It was always our dream to own and operate a Bed & Breakfast – just where?
We picked Collingwood for many reasons! But one of the many was that we wanted to live in a smaller community that was tourism based, that was up and coming and had growth potential for accommodation. Collingwood gives us this opportunity.
Hotels certainly offer more facilities than bed and breakfast – facilities such as meeting facilities and a restaurant where food is prepared by cooking professionals. Hotels however, do not offer that personalized service you will receive whilst staying at a smaller inn or bed and breakfast. Hotels also have the challenge of only being as good as there weakest team member, which creates challenges when there is a “talent shortage” in the area. Also hotels will charge you for extras such as bottled water, movies and in some instances parking.
There are a lot of bed and breakfasts within the Georgian Triangle area offering unique and different experiences with a high level of guest interaction and personalized service with the owners. Nearly all bed and breakfasts are independently owned with the owners and perhaps one other individual to pamper you!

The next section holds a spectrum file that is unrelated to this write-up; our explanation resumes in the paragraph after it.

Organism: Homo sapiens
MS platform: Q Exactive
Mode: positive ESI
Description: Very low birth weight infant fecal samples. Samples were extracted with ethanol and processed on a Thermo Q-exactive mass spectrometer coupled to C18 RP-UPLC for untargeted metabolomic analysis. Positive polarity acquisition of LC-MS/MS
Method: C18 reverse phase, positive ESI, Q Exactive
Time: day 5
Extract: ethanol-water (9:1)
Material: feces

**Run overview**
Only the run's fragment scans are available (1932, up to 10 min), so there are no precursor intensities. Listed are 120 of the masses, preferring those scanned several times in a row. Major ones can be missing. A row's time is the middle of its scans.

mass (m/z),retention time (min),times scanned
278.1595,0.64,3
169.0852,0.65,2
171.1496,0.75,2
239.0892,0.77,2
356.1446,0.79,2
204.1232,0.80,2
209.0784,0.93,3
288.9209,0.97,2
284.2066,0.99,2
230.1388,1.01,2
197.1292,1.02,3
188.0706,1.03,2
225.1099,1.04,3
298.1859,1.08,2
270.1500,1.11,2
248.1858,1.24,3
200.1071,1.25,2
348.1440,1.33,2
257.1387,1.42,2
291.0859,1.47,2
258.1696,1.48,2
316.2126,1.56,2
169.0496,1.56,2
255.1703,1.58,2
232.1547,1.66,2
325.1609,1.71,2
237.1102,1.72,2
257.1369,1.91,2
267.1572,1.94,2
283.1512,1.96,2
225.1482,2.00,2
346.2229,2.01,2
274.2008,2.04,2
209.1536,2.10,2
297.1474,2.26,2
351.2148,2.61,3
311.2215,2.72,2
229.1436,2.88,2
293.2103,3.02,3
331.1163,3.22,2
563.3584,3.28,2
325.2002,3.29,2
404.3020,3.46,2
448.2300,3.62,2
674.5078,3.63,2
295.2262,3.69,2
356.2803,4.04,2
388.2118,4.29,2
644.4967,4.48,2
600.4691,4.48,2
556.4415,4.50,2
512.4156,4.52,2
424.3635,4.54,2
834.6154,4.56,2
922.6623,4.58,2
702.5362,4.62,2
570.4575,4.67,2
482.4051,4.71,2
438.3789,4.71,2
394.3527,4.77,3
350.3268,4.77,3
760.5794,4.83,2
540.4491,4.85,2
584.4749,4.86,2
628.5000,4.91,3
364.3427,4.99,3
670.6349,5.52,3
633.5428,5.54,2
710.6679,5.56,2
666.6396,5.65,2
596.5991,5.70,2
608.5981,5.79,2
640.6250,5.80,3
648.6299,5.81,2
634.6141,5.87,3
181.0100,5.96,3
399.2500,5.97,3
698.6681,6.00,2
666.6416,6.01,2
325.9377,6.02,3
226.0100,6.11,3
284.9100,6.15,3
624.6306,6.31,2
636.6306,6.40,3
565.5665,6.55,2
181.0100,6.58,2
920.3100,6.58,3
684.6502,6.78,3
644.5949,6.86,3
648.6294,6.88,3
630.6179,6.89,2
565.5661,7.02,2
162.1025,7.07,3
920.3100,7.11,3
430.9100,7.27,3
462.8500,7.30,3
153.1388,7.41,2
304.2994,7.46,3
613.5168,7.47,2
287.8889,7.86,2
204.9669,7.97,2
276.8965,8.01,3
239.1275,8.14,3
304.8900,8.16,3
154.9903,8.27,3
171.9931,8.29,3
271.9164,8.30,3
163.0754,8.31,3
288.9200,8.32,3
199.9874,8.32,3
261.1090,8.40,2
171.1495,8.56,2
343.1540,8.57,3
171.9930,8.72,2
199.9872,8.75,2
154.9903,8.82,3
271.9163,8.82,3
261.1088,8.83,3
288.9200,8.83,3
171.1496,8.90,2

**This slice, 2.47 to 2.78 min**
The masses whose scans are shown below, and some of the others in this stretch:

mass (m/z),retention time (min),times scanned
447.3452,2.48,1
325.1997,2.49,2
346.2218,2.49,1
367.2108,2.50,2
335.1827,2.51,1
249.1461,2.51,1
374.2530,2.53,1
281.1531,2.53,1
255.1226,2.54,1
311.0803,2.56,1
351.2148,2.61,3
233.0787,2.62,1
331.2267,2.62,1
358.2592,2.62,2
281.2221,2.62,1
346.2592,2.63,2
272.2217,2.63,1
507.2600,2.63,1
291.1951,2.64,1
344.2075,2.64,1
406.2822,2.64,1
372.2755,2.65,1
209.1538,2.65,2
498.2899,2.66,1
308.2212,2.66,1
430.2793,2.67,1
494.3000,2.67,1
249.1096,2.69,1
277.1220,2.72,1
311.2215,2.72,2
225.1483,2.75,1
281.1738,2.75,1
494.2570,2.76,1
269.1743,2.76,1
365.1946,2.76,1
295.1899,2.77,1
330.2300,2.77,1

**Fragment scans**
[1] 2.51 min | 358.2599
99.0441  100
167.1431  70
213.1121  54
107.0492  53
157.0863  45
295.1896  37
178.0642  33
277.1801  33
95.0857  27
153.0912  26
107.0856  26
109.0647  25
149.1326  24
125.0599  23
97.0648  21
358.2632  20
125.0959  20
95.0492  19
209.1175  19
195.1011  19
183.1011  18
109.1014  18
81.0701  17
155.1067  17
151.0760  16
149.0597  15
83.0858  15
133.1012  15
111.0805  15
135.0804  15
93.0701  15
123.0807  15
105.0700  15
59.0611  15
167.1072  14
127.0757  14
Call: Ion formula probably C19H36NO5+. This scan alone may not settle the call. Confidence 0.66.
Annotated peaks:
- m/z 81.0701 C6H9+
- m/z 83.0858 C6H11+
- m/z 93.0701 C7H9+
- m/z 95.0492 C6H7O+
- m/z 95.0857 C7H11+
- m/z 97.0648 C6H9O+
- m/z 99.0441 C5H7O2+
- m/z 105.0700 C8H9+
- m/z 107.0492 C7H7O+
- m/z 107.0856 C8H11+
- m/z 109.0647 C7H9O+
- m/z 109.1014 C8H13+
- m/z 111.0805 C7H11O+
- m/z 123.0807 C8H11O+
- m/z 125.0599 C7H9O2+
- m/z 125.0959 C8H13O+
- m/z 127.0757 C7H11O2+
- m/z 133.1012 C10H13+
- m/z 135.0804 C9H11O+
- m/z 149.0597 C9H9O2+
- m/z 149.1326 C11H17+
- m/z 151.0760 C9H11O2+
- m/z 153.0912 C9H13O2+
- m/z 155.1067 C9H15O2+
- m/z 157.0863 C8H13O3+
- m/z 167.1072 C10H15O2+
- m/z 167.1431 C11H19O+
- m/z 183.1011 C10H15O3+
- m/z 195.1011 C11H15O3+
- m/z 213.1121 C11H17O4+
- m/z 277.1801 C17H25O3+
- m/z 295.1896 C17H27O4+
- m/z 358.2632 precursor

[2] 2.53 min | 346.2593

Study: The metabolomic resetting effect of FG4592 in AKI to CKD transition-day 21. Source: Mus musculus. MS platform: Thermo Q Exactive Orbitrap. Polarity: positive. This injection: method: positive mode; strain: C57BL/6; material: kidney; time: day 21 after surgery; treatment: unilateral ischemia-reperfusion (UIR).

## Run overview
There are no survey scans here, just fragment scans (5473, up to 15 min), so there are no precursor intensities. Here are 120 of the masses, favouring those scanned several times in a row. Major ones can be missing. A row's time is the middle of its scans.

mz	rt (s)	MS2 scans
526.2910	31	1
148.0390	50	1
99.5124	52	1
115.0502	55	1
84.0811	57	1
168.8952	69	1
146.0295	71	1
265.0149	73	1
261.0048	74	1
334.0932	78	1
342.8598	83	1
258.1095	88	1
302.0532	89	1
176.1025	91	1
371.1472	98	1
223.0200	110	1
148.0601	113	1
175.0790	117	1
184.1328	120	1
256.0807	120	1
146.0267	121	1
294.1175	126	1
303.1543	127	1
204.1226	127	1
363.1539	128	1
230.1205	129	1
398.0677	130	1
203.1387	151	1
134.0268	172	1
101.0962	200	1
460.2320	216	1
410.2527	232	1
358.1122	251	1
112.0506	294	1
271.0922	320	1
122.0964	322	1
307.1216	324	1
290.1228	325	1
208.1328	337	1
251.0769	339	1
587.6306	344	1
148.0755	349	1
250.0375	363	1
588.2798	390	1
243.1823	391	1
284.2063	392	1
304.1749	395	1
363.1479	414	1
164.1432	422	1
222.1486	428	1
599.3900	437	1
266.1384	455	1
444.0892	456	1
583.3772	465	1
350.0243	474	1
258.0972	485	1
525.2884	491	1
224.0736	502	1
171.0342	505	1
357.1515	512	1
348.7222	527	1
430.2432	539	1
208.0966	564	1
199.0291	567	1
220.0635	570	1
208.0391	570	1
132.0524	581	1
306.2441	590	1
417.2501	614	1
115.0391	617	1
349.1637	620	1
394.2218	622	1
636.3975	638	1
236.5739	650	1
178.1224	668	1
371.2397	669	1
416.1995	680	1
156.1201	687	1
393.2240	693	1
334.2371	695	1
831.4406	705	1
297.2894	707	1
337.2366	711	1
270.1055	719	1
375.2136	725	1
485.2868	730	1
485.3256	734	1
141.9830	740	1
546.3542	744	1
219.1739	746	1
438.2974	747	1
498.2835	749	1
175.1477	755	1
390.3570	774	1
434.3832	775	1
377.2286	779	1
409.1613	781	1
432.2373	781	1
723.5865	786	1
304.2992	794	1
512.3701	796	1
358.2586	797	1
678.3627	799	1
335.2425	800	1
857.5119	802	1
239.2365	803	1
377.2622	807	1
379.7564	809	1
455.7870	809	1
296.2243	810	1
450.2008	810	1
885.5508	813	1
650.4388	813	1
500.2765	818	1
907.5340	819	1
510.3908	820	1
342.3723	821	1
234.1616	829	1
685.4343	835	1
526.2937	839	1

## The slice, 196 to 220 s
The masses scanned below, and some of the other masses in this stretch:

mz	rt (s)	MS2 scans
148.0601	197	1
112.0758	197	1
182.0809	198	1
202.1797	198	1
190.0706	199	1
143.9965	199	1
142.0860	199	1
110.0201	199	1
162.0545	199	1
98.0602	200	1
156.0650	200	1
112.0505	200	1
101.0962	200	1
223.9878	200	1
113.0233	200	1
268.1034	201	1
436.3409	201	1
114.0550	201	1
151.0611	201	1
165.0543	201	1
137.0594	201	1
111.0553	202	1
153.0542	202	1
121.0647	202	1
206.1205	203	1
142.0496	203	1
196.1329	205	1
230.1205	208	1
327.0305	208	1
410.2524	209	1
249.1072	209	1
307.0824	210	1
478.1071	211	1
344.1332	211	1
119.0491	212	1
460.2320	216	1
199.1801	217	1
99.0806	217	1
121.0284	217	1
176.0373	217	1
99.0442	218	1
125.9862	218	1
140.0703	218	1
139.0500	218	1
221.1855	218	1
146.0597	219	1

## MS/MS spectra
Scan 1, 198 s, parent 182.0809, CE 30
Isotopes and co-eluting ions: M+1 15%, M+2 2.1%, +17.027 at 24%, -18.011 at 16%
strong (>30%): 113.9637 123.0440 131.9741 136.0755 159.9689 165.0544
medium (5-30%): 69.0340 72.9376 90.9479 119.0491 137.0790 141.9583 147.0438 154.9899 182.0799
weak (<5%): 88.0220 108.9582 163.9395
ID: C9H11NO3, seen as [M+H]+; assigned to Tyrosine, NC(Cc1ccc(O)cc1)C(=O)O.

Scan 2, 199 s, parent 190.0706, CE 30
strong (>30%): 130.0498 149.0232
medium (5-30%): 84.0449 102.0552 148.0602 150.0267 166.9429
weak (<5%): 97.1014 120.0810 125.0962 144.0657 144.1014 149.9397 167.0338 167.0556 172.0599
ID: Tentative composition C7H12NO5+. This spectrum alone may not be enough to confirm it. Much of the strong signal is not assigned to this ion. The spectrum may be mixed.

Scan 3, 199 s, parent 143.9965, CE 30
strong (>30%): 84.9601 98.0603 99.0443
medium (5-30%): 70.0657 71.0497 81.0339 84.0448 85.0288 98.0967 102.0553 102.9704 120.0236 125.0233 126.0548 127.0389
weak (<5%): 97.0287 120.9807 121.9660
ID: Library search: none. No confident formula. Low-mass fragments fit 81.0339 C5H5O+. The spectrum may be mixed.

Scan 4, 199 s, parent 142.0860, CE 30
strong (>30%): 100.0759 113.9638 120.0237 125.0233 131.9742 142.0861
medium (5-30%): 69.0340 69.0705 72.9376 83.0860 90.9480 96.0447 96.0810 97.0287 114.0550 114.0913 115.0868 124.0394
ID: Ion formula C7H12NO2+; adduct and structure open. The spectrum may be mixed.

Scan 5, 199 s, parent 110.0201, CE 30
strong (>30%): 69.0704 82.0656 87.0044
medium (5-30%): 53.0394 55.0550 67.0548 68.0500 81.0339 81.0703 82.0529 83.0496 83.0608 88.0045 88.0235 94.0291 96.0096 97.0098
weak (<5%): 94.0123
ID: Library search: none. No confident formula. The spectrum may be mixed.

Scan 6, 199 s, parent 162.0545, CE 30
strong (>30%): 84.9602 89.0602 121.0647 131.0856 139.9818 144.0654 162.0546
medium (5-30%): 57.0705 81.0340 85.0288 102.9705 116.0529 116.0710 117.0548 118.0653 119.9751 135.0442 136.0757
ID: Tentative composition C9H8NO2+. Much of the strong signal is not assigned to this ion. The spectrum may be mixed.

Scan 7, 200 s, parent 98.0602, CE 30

One of the biggest plusses of staying in a bed and breakfast is that all the rooms are different, unlike corporate hotels. And your hosts don’t change, they are there every minute of the day!
In my opinion, within the Georgian Triangle, there are some quality hotels and B&B’s but the area still lacks accommodation considering that over 1 million visitors come to Collingwood each year with a strong portion of those visitors coming from the Greater Toronto Area. What Collingwood really needs is a real boutique hotel property. Even though I own a bed and breakfast, I believe the visitors of Collingwood need a real quality mid size boutique, central to downtown hotel, maybe on the waterfront, that would give investors a good return.